INDIANAPOLIS – Three hours of primetime delight – at home, no less – didn’t make up for previous indiscretions or make everyone forget the defense has serious issues.
And there was a curious and unsuccessful first-and-goal that failed to reach the end zone despite three shots inside the 5.
But this is no time to dwell on the negatives.
Not after Jonathan Taylor, Nyheim Hines, Carson Wentz and the offense en masse left footprints – or in the case of Taylor and Hines, burn marks – all over the New York Jets.
Colts 45, Jets 30.
Just to get it out of the way, the offensive masterpiece didn’t erase the collapse in Baltimore or atone for failing to close the deal in overtime four days earlier against the Tennessee Titans.
All it did on the grand scale was push the Colts to 4-5 and keep their pulse semi-vibrant in pursuit of an AFC playoff berth. They’ve got 10 days to rest up before entertaining the 1-6 Jacksonville Jaguars.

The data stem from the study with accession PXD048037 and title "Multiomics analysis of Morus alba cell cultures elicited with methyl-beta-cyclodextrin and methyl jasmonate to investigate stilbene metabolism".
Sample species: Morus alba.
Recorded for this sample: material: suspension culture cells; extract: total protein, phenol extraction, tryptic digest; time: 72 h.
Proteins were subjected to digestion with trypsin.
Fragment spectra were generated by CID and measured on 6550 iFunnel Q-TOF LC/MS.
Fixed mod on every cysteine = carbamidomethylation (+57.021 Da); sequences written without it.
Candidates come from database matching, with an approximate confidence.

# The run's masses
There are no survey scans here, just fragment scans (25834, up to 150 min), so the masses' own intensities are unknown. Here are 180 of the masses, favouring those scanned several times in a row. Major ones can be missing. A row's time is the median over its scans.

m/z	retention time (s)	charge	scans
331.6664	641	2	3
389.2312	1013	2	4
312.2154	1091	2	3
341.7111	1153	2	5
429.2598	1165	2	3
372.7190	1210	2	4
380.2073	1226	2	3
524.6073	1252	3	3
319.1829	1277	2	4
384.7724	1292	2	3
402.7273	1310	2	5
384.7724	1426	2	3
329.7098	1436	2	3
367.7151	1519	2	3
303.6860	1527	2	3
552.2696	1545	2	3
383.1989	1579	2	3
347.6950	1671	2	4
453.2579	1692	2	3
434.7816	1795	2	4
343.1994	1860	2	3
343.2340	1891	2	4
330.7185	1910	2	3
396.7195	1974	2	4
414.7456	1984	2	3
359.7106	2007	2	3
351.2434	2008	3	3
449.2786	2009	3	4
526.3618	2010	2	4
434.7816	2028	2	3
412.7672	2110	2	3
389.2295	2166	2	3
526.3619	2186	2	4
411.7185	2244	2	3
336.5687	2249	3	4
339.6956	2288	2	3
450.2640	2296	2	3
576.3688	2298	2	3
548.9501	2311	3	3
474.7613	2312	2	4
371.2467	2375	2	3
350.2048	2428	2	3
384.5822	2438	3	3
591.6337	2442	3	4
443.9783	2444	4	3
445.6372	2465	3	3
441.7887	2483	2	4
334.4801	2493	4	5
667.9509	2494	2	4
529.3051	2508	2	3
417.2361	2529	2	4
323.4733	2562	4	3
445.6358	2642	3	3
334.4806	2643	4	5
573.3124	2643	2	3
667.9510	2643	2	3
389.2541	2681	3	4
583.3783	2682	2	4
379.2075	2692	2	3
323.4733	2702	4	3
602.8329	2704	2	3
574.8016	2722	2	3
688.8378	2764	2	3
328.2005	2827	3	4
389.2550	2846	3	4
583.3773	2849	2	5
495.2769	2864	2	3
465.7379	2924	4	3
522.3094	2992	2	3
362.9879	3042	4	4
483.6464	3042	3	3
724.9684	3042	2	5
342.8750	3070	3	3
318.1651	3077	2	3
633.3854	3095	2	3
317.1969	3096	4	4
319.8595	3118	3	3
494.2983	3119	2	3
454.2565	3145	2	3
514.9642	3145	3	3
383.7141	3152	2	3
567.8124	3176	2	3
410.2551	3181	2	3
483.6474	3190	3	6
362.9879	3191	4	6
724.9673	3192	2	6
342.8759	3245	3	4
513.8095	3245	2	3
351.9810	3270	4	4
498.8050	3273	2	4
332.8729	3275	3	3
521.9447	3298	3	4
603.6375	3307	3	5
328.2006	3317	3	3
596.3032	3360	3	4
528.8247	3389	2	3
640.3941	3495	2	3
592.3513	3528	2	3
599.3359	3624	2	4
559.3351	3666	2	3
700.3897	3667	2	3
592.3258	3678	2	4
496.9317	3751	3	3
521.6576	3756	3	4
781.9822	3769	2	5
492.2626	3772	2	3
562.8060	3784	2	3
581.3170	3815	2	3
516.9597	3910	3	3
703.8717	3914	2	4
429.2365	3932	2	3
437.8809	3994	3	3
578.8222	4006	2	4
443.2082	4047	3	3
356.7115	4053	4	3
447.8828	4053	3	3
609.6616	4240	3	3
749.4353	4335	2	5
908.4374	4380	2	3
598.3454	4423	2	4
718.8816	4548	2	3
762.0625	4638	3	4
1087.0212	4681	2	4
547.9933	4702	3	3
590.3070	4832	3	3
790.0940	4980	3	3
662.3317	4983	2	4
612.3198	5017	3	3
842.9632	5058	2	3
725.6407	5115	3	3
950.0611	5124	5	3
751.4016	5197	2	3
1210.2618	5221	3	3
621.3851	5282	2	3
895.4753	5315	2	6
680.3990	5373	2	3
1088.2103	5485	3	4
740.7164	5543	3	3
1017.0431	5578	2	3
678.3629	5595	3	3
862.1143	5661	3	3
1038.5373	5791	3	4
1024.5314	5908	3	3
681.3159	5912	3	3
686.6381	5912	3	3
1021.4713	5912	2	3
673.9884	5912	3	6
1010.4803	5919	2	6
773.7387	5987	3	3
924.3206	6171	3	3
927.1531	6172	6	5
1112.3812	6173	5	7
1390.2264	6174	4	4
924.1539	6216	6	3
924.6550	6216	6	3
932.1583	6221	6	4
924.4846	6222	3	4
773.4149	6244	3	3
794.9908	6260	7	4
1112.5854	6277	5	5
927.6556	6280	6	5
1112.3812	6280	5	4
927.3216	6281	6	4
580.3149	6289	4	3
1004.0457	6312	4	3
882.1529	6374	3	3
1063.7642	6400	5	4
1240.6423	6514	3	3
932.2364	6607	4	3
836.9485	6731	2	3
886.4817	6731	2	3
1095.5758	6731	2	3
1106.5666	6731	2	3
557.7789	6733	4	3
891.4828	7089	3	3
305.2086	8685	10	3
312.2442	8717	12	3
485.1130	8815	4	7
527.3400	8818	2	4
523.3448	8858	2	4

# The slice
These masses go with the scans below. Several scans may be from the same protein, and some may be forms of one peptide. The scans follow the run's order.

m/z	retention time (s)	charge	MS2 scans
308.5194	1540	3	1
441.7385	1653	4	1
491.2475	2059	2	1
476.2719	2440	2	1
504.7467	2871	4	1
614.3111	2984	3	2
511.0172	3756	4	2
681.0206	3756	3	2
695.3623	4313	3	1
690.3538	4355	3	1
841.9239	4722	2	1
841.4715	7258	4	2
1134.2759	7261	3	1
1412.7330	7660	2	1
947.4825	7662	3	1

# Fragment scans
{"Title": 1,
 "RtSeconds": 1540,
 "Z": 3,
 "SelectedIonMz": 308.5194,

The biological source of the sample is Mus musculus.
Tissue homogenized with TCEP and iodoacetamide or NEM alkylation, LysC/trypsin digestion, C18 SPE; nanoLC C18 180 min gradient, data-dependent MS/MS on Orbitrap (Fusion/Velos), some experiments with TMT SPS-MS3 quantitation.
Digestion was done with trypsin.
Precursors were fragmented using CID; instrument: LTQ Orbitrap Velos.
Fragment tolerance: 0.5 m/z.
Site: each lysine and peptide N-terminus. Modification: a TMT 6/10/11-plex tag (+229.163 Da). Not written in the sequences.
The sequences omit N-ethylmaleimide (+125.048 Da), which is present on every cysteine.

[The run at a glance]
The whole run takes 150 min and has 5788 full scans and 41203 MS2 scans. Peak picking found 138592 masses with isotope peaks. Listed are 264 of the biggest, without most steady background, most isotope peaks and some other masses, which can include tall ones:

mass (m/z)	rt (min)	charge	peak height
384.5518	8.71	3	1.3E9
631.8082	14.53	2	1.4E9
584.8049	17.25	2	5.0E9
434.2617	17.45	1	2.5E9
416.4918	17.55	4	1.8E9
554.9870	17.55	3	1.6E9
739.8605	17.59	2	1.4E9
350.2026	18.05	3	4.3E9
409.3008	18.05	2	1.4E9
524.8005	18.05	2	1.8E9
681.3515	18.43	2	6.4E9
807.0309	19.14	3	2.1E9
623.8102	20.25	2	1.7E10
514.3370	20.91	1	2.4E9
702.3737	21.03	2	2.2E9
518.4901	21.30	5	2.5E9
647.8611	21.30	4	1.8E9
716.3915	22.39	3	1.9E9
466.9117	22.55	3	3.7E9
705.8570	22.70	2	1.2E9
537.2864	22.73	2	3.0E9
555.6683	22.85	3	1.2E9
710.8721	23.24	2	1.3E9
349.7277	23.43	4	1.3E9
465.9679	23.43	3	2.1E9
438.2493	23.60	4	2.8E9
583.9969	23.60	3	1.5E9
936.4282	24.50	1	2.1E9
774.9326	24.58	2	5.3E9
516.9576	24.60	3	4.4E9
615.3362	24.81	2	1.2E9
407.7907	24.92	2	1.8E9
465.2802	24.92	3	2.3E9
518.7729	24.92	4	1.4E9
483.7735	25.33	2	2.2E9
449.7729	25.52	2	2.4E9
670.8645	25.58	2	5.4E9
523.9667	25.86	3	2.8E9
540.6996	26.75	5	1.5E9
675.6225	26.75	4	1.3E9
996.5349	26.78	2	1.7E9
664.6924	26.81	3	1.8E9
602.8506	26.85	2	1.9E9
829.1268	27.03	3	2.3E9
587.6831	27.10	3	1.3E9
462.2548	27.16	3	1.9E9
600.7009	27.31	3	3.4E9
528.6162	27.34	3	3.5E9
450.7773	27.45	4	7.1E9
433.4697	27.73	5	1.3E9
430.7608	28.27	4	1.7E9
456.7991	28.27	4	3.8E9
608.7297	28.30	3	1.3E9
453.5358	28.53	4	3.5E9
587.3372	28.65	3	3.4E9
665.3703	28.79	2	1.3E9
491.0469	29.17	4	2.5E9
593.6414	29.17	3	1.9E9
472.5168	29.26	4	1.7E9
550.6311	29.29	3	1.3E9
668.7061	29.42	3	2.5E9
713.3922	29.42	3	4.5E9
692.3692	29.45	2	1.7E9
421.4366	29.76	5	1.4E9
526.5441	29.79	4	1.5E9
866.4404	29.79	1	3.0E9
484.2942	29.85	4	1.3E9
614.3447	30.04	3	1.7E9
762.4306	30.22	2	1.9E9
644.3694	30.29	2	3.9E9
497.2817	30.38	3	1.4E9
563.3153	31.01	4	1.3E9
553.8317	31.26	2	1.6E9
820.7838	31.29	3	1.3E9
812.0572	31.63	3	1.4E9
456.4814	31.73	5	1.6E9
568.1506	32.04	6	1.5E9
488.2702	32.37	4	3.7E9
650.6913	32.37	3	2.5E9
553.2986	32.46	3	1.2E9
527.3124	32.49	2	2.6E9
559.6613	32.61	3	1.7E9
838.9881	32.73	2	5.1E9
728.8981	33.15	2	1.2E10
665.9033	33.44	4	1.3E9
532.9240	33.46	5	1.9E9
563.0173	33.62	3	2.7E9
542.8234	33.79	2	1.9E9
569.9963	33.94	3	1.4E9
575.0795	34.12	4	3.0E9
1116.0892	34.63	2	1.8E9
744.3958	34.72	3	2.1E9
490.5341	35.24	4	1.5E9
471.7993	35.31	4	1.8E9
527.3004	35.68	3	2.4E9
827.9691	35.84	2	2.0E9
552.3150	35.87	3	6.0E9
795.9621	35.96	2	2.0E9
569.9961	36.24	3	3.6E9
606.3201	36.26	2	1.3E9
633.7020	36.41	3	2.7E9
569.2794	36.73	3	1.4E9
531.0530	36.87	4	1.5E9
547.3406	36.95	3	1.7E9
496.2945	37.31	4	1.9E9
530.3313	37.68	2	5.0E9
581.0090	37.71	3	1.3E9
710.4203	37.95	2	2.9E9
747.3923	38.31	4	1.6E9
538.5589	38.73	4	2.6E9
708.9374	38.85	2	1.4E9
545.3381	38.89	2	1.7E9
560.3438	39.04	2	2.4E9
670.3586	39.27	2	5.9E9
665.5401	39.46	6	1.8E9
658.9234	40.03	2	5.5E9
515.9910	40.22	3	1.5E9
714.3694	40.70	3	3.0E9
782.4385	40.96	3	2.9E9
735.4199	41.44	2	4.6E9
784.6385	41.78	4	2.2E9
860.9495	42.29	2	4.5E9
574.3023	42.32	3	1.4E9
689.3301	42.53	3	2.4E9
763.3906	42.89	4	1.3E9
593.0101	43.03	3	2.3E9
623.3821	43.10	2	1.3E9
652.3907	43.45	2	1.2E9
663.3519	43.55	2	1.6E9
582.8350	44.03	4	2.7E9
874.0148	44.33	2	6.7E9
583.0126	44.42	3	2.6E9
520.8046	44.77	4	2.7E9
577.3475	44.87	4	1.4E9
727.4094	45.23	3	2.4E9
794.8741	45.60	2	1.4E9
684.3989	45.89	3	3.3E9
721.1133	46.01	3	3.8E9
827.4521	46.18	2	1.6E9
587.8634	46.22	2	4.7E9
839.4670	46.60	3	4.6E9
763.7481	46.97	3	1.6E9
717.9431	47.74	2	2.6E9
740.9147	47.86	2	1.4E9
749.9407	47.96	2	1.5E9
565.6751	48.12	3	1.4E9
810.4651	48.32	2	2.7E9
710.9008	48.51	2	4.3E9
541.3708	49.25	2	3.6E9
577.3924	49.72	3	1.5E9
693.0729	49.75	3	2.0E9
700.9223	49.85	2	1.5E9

But again, let’s not brood over opportunities wasted and double-digit leads squandered.
Let’s talk about those three hours of offensive exuberance at Lucas Oil Stadium and on Thursday night’s primetime stage.
“Encouraged the way we came out,’’ said Wentz after directing a crisp and balanced offense to touchdowns on all four of the team’s first half possessions. “Coming on a short week, lot of emotion obviously from last week and to come out swinging the way we did, that was encouraging.’’
Detect a theme?
In desperate need of a bounce-back performance with the 34-31 overtime loss to the Titans still fresh, the Colts got it.